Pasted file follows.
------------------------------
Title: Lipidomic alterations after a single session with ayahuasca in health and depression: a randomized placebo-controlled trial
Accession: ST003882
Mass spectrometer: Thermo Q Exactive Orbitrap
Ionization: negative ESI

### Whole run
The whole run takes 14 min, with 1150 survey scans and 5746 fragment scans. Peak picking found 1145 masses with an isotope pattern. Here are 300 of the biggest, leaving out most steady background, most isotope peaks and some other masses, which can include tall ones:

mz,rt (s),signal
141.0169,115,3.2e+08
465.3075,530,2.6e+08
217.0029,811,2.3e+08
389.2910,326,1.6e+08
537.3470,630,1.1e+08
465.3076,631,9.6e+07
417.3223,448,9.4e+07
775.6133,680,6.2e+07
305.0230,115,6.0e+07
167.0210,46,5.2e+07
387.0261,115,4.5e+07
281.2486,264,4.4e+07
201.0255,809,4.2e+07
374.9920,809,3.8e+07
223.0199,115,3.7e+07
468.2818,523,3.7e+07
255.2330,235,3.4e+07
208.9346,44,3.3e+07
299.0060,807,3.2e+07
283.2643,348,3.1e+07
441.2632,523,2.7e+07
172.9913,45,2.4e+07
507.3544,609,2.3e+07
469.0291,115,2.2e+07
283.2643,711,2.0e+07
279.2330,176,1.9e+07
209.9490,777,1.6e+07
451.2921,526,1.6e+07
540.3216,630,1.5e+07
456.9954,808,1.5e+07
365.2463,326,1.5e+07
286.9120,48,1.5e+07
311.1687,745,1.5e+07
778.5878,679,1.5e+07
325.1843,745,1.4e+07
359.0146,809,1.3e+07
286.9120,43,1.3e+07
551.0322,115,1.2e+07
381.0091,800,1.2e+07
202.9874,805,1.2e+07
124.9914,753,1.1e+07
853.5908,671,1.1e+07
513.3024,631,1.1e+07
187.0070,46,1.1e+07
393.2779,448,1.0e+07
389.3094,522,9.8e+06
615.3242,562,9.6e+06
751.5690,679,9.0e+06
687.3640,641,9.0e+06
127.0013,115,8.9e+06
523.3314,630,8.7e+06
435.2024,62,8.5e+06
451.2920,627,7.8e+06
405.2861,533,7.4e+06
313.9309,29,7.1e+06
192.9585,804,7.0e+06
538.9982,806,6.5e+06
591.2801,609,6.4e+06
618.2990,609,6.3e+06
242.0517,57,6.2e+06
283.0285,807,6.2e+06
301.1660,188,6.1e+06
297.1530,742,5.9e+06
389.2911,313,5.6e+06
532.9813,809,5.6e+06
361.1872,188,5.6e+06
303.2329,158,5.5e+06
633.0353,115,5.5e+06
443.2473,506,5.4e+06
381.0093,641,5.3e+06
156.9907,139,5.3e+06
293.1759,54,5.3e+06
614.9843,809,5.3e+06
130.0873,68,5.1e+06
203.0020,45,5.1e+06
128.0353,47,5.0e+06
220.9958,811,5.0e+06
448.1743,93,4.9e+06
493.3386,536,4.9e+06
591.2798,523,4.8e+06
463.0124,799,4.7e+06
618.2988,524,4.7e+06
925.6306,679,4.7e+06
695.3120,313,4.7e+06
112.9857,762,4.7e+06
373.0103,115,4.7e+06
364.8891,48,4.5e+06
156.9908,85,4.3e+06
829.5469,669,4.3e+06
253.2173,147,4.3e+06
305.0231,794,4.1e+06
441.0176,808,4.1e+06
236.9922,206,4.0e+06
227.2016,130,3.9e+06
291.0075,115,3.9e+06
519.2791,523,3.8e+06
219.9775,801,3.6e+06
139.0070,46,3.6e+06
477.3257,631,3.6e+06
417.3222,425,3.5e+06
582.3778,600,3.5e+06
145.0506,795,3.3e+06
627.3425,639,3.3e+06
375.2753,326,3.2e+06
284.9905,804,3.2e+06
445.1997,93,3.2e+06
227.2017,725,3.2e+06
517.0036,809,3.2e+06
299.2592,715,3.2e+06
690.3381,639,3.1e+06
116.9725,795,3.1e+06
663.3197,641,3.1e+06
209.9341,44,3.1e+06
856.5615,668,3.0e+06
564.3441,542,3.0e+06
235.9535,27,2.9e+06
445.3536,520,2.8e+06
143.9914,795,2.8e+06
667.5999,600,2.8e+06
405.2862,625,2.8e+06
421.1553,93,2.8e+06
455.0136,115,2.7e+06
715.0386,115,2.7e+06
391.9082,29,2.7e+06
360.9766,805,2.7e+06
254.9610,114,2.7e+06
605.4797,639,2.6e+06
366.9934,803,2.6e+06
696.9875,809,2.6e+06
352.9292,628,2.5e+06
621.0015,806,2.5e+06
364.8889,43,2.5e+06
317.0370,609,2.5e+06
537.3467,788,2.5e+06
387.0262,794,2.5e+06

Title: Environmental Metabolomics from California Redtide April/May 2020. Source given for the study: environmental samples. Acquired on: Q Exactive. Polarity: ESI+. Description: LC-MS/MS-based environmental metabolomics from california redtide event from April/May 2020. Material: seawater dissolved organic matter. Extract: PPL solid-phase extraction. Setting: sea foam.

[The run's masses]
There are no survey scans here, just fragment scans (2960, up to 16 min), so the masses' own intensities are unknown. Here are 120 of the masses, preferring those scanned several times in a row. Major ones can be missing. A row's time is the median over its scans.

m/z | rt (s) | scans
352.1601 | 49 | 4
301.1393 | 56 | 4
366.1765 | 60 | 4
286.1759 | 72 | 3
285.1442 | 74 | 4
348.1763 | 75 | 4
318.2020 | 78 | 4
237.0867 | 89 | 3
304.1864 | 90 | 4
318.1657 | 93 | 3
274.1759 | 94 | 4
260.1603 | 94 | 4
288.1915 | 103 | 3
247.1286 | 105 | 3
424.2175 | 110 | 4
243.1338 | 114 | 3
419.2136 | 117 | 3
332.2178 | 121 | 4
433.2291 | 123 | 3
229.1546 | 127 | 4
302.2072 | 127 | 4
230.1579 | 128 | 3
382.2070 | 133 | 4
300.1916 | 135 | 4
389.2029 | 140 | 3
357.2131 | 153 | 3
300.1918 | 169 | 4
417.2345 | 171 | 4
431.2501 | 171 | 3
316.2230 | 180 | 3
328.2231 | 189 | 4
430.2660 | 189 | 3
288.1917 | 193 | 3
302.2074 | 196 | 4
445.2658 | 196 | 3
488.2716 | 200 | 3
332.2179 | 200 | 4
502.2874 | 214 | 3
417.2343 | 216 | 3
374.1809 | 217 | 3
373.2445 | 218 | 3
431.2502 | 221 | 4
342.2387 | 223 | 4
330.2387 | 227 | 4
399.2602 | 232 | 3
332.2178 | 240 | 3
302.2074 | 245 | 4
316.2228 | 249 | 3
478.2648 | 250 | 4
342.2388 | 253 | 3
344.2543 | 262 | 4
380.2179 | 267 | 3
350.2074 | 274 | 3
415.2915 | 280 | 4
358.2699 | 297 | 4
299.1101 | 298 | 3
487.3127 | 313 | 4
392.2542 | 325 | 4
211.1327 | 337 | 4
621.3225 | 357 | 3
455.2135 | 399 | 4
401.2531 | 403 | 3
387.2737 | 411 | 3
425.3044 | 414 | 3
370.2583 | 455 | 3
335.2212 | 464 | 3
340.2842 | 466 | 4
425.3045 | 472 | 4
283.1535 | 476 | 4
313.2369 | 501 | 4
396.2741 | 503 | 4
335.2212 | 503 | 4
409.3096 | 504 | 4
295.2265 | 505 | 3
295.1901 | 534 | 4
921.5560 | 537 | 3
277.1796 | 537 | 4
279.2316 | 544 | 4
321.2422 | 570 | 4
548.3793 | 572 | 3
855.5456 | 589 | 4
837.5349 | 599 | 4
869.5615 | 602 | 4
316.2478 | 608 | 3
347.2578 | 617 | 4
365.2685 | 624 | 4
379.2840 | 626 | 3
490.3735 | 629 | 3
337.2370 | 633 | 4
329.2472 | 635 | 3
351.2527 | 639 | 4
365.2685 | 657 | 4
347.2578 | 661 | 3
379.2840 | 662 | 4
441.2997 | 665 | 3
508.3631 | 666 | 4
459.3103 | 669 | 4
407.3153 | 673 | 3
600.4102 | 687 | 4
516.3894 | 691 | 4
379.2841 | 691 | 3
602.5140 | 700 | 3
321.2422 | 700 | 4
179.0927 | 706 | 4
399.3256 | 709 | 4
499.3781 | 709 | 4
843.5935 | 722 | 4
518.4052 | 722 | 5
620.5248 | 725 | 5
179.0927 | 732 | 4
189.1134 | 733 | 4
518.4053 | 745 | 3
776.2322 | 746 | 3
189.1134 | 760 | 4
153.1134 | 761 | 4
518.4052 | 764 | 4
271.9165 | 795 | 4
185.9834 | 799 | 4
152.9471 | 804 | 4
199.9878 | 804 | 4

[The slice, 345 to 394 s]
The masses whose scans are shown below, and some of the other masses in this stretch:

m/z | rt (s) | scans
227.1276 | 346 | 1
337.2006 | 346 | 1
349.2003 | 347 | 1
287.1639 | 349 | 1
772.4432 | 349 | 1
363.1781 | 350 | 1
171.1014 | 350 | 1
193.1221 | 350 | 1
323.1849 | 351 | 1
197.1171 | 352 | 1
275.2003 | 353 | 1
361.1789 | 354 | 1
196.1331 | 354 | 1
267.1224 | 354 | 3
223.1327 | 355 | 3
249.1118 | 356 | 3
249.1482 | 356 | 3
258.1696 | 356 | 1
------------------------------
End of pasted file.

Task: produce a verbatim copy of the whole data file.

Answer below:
Title: Lipidomic alterations after a single session with ayahuasca in health and depression: a randomized placebo-controlled trial
Accession: ST003882
Mass spectrometer: Thermo Q Exactive Orbitrap
Ionization: negative ESI

### Whole run
The whole run takes 14 min, with 1150 survey scans and 5746 fragment scans. Peak picking found 1145 masses with an isotope pattern. Here are 300 of the biggest, leaving out most steady background, most isotope peaks and some other masses, which can include tall ones:

mz,rt (s),signal
141.0169,115,3.2e+08
465.3075,530,2.6e+08
217.0029,811,2.3e+08
389.2910,326,1.6e+08
537.3470,630,1.1e+08
465.3076,631,9.6e+07
417.3223,448,9.4e+07
775.6133,680,6.2e+07
305.0230,115,6.0e+07
167.0210,46,5.2e+07
387.0261,115,4.5e+07
281.2486,264,4.4e+07
201.0255,809,4.2e+07
374.9920,809,3.8e+07
223.0199,115,3.7e+07
468.2818,523,3.7e+07
255.2330,235,3.4e+07
208.9346,44,3.3e+07
299.0060,807,3.2e+07
283.2643,348,3.1e+07
441.2632,523,2.7e+07
172.9913,45,2.4e+07
507.3544,609,2.3e+07
469.0291,115,2.2e+07
283.2643,711,2.0e+07
279.2330,176,1.9e+07
209.9490,777,1.6e+07
451.2921,526,1.6e+07
540.3216,630,1.5e+07
456.9954,808,1.5e+07
365.2463,326,1.5e+07
286.9120,48,1.5e+07
311.1687,745,1.5e+07
778.5878,679,1.5e+07
325.1843,745,1.4e+07
359.0146,809,1.3e+07
286.9120,43,1.3e+07
551.0322,115,1.2e+07
381.0091,800,1.2e+07
202.9874,805,1.2e+07
124.9914,753,1.1e+07
853.5908,671,1.1e+07
513.3024,631,1.1e+07
187.0070,46,1.1e+07
393.2779,448,1.0e+07
389.3094,522,9.8e+06
615.3242,562,9.6e+06
751.5690,679,9.0e+06
687.3640,641,9.0e+06
127.0013,115,8.9e+06
523.3314,630,8.7e+06
435.2024,62,8.5e+06
451.2920,627,7.8e+06
405.2861,533,7.4e+06
313.9309,29,7.1e+06
192.9585,804,7.0e+06
538.9982,806,6.5e+06
591.2801,609,6.4e+06
618.2990,609,6.3e+06
242.0517,57,6.2e+06
283.0285,807,6.2e+06
301.1660,188,6.1e+06
297.1530,742,5.9e+06
389.2911,313,5.6e+06
532.9813,809,5.6e+06
361.1872,188,5.6e+06
303.2329,158,5.5e+06
633.0353,115,5.5e+06
443.2473,506,5.4e+06
381.0093,641,5.3e+06
156.9907,139,5.3e+06
293.1759,54,5.3e+06
614.9843,809,5.3e+06
130.0873,68,5.1e+06
203.0020,45,5.1e+06
128.0353,47,5.0e+06
220.9958,811,5.0e+06
448.1743,93,4.9e+06
493.3386,536,4.9e+06
591.2798,523,4.8e+06
463.0124,799,4.7e+06
618.2988,524,4.7e+06
925.6306,679,4.7e+06
695.3120,313,4.7e+06
112.9857,762,4.7e+06
373.0103,115,4.7e+06
364.8891,48,4.5e+06
156.9908,85,4.3e+06
829.5469,669,4.3e+06
253.2173,147,4.3e+06
305.0231,794,4.1e+06
441.0176,808,4.1e+06
236.9922,206,4.0e+06
227.2016,130,3.9e+06
291.0075,115,3.9e+06
519.2791,523,3.8e+06
219.9775,801,3.6e+06
139.0070,46,3.6e+06
477.3257,631,3.6e+06
417.3222,425,3.5e+06
582.3778,600,3.5e+06
145.0506,795,3.3e+06
627.3425,639,3.3e+06
375.2753,326,3.2e+06
284.9905,804,3.2e+06
445.1997,93,3.2e+06
227.2017,725,3.2e+06
517.0036,809,3.2e+06
299.2592,715,3.2e+06
690.3381,639,3.1e+06
116.9725,795,3.1e+06
663.3197,641,3.1e+06
209.9341,44,3.1e+06
856.5615,668,3.0e+06
564.3441,542,3.0e+06
235.9535,27,2.9e+06
445.3536,520,2.8e+06
143.9914,795,2.8e+06
667.5999,600,2.8e+06
405.2862,625,2.8e+06
421.1553,93,2.8e+06
455.0136,115,2.7e+06
715.0386,115,2.7e+06
391.9082,29,2.7e+06
360.9766,805,2.7e+06
254.9610,114,2.7e+06
605.4797,639,2.6e+06
366.9934,803,2.6e+06
696.9875,809,2.6e+06
352.9292,628,2.5e+06
621.0015,806,2.5e+06
364.8889,43,2.5e+06
317.0370,609,2.5e+06
537.3467,788,2.5e+06
387.0262,794,2.5e+06

Title: Environmental Metabolomics from California Redtide April/May 2020. Source given for the study: environmental samples. Acquired on: Q Exactive. Polarity: ESI+. Description: LC-MS/MS-based environmental metabolomics from california redtide event from April/May 2020. Material: seawater dissolved organic matter. Extract: PPL solid-phase extraction. Setting: sea foam.

[The run's masses]
There are no survey scans here, just fragment scans (2960, up to 16 min), so the masses' own intensities are unknown. Here are 120 of the masses, preferring those scanned several times in a row. Major ones can be missing. A row's time is the median over its scans.

m/z | rt (s) | scans
352.1601 | 49 | 4
301.1393 | 56 | 4
366.1765 | 60 | 4
286.1759 | 72 | 3
285.1442 | 74 | 4
348.1763 | 75 | 4
318.2020 | 78 | 4
237.0867 | 89 | 3
304.1864 | 90 | 4
318.1657 | 93 | 3
274.1759 | 94 | 4
260.1603 | 94 | 4
288.1915 | 103 | 3
247.1286 | 105 | 3
424.2175 | 110 | 4
243.1338 | 114 | 3
419.2136 | 117 | 3
332.2178 | 121 | 4
433.2291 | 123 | 3
229.1546 | 127 | 4
302.2072 | 127 | 4
230.1579 | 128 | 3
382.2070 | 133 | 4
300.1916 | 135 | 4
389.2029 | 140 | 3
357.2131 | 153 | 3
300.1918 | 169 | 4
417.2345 | 171 | 4
431.2501 | 171 | 3
316.2230 | 180 | 3
328.2231 | 189 | 4
430.2660 | 189 | 3
288.1917 | 193 | 3
302.2074 | 196 | 4
445.2658 | 196 | 3
488.2716 | 200 | 3
332.2179 | 200 | 4
502.2874 | 214 | 3
417.2343 | 216 | 3
374.1809 | 217 | 3
373.2445 | 218 | 3
431.2502 | 221 | 4
342.2387 | 223 | 4
330.2387 | 227 | 4
399.2602 | 232 | 3
332.2178 | 240 | 3
302.2074 | 245 | 4
316.2228 | 249 | 3
478.2648 | 250 | 4
342.2388 | 253 | 3
344.2543 | 262 | 4
380.2179 | 267 | 3
350.2074 | 274 | 3
415.2915 | 280 | 4
358.2699 | 297 | 4
299.1101 | 298 | 3
487.3127 | 313 | 4
392.2542 | 325 | 4
211.1327 | 337 | 4
621.3225 | 357 | 3
455.2135 | 399 | 4
401.2531 | 403 | 3
387.2737 | 411 | 3
425.3044 | 414 | 3
370.2583 | 455 | 3
335.2212 | 464 | 3
340.2842 | 466 | 4
425.3045 | 472 | 4
283.1535 | 476 | 4
313.2369 | 501 | 4
396.2741 | 503 | 4
335.2212 | 503 | 4
409.3096 | 504 | 4
295.2265 | 505 | 3
295.1901 | 534 | 4
921.5560 | 537 | 3
277.1796 | 537 | 4
279.2316 | 544 | 4
321.2422 | 570 | 4
548.3793 | 572 | 3
855.5456 | 589 | 4
837.5349 | 599 | 4
869.5615 | 602 | 4
316.2478 | 608 | 3
347.2578 | 617 | 4
365.2685 | 624 | 4
379.2840 | 626 | 3
490.3735 | 629 | 3
337.2370 | 633 | 4
329.2472 | 635 | 3
351.2527 | 639 | 4
365.2685 | 657 | 4
347.2578 | 661 | 3
379.2840 | 662 | 4
441.2997 | 665 | 3
508.3631 | 666 | 4
459.3103 | 669 | 4
407.3153 | 673 | 3
600.4102 | 687 | 4
516.3894 | 691 | 4
379.2841 | 691 | 3
602.5140 | 700 | 3
321.2422 | 700 | 4
179.0927 | 706 | 4
399.3256 | 709 | 4
499.3781 | 709 | 4
843.5935 | 722 | 4
518.4052 | 722 | 5
620.5248 | 725 | 5
179.0927 | 732 | 4
189.1134 | 733 | 4
518.4053 | 745 | 3
776.2322 | 746 | 3
189.1134 | 760 | 4
153.1134 | 761 | 4
518.4052 | 764 | 4
271.9165 | 795 | 4
185.9834 | 799 | 4
152.9471 | 804 | 4
199.9878 | 804 | 4

[The slice, 345 to 394 s]
The masses whose scans are shown below, and some of the other masses in this stretch:

m/z | rt (s) | scans
227.1276 | 346 | 1
337.2006 | 346 | 1
349.2003 | 347 | 1
287.1639 | 349 | 1
772.4432 | 349 | 1
363.1781 | 350 | 1
171.1014 | 350 | 1
193.1221 | 350 | 1
323.1849 | 351 | 1
197.1171 | 352 | 1
275.2003 | 353 | 1
361.1789 | 354 | 1
196.1331 | 354 | 1
267.1224 | 354 | 3
223.1327 | 355 | 3
249.1118 | 356 | 3
249.1482 | 356 | 3
258.1696 | 356 | 1